“For you know the grace of our Lord Jesus Christ, that though He was rich, yet for your sake He became poor, that you through His poverty might become rich” (2Corinthians 8:9).
This short verse from the apostle Paul takes us out a merely forensic or legal view of Jesus’ coming and gives us a much richer and far more profound vision. Here, as throughout the early Church, the coming of Jesus is not merely about the taking away of our sin, but about the staggering life that he brings to us, the very life that he himself enjoys with the Father and the Holy Spirit.
Cleansing is certainly critical, but the taking away of our sin is unto a greater purpose, the sharing of his life. Jesus is, as the Baptist said, “the lamb of God who takes away the sin of the world.” And he is also the one “who baptizes in the Holy Spirit.” The saving work of Jesus, in the New Testament’s vision, always involves both dimensions. As John McLeod Campbell argued, there is both a retrospective and a prospective dimension to salvation in Christ. There is the removal, the cleansing, the taking away of sin, and there is the giving or sharing of life.
But when the fullness of the time came, God sent forth His Son, born of a woman, born under the Law, in order that He might redeem those who were under the Law, that we might receive the adoption as sons”(Galatians 4:4).
In the West we have been so thoroughly preoccupied with the retrospective dimension of Christ’s work (redeeming us from the law, taking away our sin, justification) that we have almost forgotten the prospective dimension (baptism in the Spirit, adoption, union, the sharing of life). Hence there are thousands of books on justification and only a handful on adoption, even though our adoption stands as the driving reason, indeed as the eternal reason, for Jesus’ coming (See Ephesians 1:5).
My point is not to denigrate the work of our Lord in taking away our sin—such a work is fundamental—but to bring us back to the early Church’s vision that Jesus both takes away our sin and shares himself and his own life with us. The great early Church father, St. Irenaeus, put it this way, “our Lord Jesus Christ, who did, through His transcendent love, become what we are, that He might bring us to be even what He is Himself” (Against Heresies, V, preface).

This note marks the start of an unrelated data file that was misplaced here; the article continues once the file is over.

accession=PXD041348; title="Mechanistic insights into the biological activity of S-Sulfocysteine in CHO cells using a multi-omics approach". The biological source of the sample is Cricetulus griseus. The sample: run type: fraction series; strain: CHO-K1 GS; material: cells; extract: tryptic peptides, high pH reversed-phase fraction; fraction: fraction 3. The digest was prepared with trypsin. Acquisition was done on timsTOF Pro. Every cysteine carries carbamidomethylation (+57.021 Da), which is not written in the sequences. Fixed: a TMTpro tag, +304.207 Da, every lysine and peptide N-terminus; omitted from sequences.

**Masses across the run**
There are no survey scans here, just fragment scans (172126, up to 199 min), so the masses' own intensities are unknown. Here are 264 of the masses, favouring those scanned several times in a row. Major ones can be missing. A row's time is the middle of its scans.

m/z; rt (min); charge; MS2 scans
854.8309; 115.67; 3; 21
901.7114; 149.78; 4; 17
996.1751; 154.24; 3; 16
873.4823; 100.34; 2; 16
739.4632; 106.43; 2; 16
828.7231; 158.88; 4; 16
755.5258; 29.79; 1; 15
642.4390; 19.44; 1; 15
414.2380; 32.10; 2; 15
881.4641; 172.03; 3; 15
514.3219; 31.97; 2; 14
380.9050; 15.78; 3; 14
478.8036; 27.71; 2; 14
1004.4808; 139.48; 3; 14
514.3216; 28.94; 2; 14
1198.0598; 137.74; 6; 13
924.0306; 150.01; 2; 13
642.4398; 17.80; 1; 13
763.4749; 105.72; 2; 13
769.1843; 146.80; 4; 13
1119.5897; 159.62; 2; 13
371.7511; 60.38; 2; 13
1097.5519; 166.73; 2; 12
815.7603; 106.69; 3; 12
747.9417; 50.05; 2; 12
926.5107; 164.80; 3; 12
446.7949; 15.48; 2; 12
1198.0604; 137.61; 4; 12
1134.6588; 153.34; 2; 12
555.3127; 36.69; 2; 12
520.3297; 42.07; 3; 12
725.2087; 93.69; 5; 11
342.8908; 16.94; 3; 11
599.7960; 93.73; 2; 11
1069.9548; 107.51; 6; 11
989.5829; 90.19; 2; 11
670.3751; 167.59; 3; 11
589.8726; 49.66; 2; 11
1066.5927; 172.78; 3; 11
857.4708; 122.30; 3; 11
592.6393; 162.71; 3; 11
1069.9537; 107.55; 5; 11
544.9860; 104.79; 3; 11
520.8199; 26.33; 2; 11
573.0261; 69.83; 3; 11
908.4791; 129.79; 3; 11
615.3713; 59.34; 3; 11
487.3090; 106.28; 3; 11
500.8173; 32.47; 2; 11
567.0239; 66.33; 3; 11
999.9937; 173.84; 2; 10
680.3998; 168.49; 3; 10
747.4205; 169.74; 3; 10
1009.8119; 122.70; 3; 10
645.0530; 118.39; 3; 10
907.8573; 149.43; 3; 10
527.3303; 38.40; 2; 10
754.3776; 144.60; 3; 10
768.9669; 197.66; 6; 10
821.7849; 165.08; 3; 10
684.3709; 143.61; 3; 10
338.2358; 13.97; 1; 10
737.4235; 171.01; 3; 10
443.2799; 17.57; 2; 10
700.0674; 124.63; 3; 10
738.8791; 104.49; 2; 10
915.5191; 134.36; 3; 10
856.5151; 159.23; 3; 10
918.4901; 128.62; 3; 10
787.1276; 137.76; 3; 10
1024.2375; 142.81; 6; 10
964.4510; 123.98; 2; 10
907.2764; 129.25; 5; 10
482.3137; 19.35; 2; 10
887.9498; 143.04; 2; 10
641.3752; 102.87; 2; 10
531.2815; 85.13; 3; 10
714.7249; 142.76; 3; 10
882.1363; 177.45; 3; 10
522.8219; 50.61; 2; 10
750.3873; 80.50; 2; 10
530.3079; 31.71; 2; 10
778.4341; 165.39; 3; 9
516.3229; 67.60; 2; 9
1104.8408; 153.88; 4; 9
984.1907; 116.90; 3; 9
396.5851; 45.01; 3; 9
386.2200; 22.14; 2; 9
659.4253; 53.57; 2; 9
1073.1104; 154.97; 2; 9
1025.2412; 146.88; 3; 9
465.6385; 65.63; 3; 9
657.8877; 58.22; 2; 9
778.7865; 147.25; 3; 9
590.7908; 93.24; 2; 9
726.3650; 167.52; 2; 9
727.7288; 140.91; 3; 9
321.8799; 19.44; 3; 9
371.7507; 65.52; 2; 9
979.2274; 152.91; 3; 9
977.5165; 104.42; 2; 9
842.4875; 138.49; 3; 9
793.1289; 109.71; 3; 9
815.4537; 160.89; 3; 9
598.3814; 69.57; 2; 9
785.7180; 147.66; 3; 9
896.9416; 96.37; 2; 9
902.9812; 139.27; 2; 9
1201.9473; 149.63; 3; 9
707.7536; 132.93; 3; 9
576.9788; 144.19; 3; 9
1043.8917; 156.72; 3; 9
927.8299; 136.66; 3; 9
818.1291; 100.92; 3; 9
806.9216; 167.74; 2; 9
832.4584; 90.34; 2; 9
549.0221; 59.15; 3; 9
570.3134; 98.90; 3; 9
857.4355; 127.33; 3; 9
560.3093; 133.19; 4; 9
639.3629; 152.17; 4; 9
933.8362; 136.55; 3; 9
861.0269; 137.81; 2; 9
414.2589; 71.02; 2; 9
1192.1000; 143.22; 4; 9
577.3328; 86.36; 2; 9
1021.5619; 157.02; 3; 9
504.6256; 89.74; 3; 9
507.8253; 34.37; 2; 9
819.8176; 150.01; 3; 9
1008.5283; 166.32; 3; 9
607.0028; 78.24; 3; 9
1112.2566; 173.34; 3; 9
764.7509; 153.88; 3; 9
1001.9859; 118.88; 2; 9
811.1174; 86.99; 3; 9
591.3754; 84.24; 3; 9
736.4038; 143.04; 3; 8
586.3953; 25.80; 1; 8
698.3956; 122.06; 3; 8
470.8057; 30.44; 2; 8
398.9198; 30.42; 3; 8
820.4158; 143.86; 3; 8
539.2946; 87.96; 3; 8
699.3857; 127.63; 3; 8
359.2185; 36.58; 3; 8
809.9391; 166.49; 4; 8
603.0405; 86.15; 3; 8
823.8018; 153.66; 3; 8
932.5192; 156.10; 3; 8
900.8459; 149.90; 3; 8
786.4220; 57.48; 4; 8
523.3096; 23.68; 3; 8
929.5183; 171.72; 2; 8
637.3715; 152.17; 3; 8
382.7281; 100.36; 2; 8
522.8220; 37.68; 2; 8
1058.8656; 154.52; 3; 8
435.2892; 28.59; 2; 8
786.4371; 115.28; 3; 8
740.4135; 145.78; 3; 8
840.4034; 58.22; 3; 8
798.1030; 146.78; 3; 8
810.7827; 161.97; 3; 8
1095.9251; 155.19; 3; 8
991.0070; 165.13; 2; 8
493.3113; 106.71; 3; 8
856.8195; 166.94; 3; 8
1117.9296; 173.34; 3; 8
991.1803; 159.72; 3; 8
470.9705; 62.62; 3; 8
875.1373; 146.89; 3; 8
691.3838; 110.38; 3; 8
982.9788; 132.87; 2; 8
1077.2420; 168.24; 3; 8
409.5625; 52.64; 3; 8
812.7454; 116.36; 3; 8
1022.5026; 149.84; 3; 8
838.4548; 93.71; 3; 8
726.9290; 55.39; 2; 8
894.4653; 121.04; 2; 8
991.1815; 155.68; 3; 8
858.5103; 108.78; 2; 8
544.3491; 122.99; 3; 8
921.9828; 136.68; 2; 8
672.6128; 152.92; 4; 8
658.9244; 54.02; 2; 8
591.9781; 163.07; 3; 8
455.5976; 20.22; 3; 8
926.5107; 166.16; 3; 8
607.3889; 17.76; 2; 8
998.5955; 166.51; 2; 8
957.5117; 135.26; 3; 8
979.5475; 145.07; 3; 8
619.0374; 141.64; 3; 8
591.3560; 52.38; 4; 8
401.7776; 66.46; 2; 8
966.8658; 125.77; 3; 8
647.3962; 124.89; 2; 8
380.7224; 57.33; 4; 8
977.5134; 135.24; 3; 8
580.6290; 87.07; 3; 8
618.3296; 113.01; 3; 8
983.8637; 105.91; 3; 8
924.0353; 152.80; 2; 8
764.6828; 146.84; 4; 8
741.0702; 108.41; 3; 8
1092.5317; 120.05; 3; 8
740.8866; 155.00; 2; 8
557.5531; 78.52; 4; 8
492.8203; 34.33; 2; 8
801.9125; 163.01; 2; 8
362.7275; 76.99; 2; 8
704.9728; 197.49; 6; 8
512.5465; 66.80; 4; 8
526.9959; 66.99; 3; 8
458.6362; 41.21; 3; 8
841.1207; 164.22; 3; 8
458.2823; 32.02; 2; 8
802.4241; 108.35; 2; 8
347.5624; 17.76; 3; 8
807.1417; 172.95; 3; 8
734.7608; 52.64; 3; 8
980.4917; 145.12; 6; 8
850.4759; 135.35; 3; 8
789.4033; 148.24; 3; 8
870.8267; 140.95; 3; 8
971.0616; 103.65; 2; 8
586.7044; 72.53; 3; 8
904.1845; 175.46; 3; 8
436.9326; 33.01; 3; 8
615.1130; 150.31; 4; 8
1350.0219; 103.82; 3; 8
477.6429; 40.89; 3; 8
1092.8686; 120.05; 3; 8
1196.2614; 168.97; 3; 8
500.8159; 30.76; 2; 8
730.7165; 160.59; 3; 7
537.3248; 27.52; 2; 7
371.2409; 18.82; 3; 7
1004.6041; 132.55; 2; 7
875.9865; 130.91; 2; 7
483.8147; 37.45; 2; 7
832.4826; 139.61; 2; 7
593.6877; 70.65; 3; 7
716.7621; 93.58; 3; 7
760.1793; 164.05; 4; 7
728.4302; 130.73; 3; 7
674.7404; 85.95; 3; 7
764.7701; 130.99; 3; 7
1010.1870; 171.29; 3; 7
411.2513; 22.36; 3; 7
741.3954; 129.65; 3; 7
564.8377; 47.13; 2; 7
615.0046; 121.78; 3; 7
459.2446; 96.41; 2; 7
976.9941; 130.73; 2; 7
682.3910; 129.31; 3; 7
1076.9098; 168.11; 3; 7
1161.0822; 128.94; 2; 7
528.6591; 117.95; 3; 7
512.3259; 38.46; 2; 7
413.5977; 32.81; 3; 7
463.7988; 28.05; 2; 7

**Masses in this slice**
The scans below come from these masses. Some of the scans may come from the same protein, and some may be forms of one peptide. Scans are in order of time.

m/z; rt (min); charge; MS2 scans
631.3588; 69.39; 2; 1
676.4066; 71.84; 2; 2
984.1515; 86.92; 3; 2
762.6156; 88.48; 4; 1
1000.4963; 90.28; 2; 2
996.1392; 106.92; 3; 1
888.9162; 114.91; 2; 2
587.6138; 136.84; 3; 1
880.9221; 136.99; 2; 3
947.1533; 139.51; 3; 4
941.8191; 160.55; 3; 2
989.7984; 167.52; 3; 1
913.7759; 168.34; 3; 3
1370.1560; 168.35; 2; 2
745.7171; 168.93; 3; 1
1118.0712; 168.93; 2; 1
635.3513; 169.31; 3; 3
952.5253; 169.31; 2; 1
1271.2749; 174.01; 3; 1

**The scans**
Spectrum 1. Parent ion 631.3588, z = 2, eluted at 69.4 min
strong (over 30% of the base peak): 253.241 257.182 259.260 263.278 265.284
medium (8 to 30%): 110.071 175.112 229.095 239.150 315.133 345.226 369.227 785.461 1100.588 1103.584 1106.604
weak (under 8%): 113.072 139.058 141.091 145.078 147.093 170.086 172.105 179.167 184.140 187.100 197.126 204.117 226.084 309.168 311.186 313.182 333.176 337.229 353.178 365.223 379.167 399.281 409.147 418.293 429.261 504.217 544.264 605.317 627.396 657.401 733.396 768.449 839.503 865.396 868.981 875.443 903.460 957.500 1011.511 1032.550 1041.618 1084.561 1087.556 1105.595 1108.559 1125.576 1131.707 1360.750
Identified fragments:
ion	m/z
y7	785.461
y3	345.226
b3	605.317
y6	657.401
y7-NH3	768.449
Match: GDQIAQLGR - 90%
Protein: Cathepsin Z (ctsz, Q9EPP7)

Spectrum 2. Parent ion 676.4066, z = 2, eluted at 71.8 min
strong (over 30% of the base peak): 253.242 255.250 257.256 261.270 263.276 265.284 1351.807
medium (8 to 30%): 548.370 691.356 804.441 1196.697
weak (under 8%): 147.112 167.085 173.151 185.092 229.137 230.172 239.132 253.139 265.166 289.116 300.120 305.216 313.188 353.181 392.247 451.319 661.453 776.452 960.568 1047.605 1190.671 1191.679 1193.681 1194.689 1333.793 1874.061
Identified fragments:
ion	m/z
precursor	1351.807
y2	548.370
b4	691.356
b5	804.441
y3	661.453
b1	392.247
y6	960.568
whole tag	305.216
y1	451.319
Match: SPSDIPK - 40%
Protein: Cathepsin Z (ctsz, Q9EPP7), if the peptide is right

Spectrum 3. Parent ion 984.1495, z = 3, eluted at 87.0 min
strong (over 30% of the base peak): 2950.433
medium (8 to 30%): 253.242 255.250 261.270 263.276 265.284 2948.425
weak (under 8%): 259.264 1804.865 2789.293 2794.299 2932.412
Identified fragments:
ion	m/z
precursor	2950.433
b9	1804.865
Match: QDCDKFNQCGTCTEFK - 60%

Note John Calvin here as well:
This is the wonderful exchange (mirifica commutatio) which, out of his measureless benevolence, he has made with us; that, becoming Son of man with us, he has made us sons of God with him; that, by his descent to earth, he has prepared an ascent to heaven for us; that, by taking on our mortality, he has conferred his immortality upon us; that, accepting our weakness, he has strengthened us by his power; that, receiving our poverty unto himself, he has transferred his wealth to us; that, taking the weight of our iniquity upon himself (which oppressed us), he has clothed us with his righteousness (Institutes, IV.17.2).
And James B. Torrance:
The prime purpose of the incarnation, in the love of God, is to lift us up into a life of communion, of participation in the very triune life of God (Worship, Community, and the Triune God of Grace, p. 21).
In Paul and Irenaeus from the early Church, Calvin and Torrance from more modern times, we see that salvation in Christ is about a wonderful exchange involving not merely legal standing, but life itself. For Paul, the One who was rich before all worlds became poor in order to take away our poverty and give us his own wealth. For Irenaeus, the Son of God became what we are to bring us to be what he is in himself. For Calvin, the Son of God became one with us to make us sons and daughters with himself, and to share with us his own immortality, strength, wealth and righteousness. For Torrance, the Father's Son became incarnate to give us a share in the very triune life of God.
For all four, not to mention the apostle John, Karl Barth and many others, the incarnation was not a mere prerequisite for a spotless sacrifice on the cross, but the way of union between all that God is as Father, Son and Spirit, and all that we are in broken human existence. Without the cross and Christ’s death on it there could be no such union, and talk of the incarnation would be a farce, but the death of Christ serves the larger purpose of the wonderful exchange of Christ taking all that is ours and giving us a real share in all that is his.
In a variation on Paul’s great statement, “For you know the stunning grace of the Father’s Son that though he was rich in the shared life of the blessed Trinity, yet for our sake he became poor, suffering our wrath to meet us, and now through his suffering we who were so poor have been included in Jesus’ own rich relationship with his Father and Spirit.”
As Professor Torrance insisted, the Christian life is about participation, about our personal participation or sharing in the very life of Jesus himself, and thus in his life and relationship with his Father, and in his relationship with the Holy Spirit, and indeed in his relationship with all creation.
May the Holy Spirit quicken us with hope that such a vision could be true, and may the Spirit of adoption give us the faith that yearns to know and experience Christ’s life within us, until the life of the blessed Trinity—shared with us all in Jesus—comes to full and abiding and personal expression in all the earth.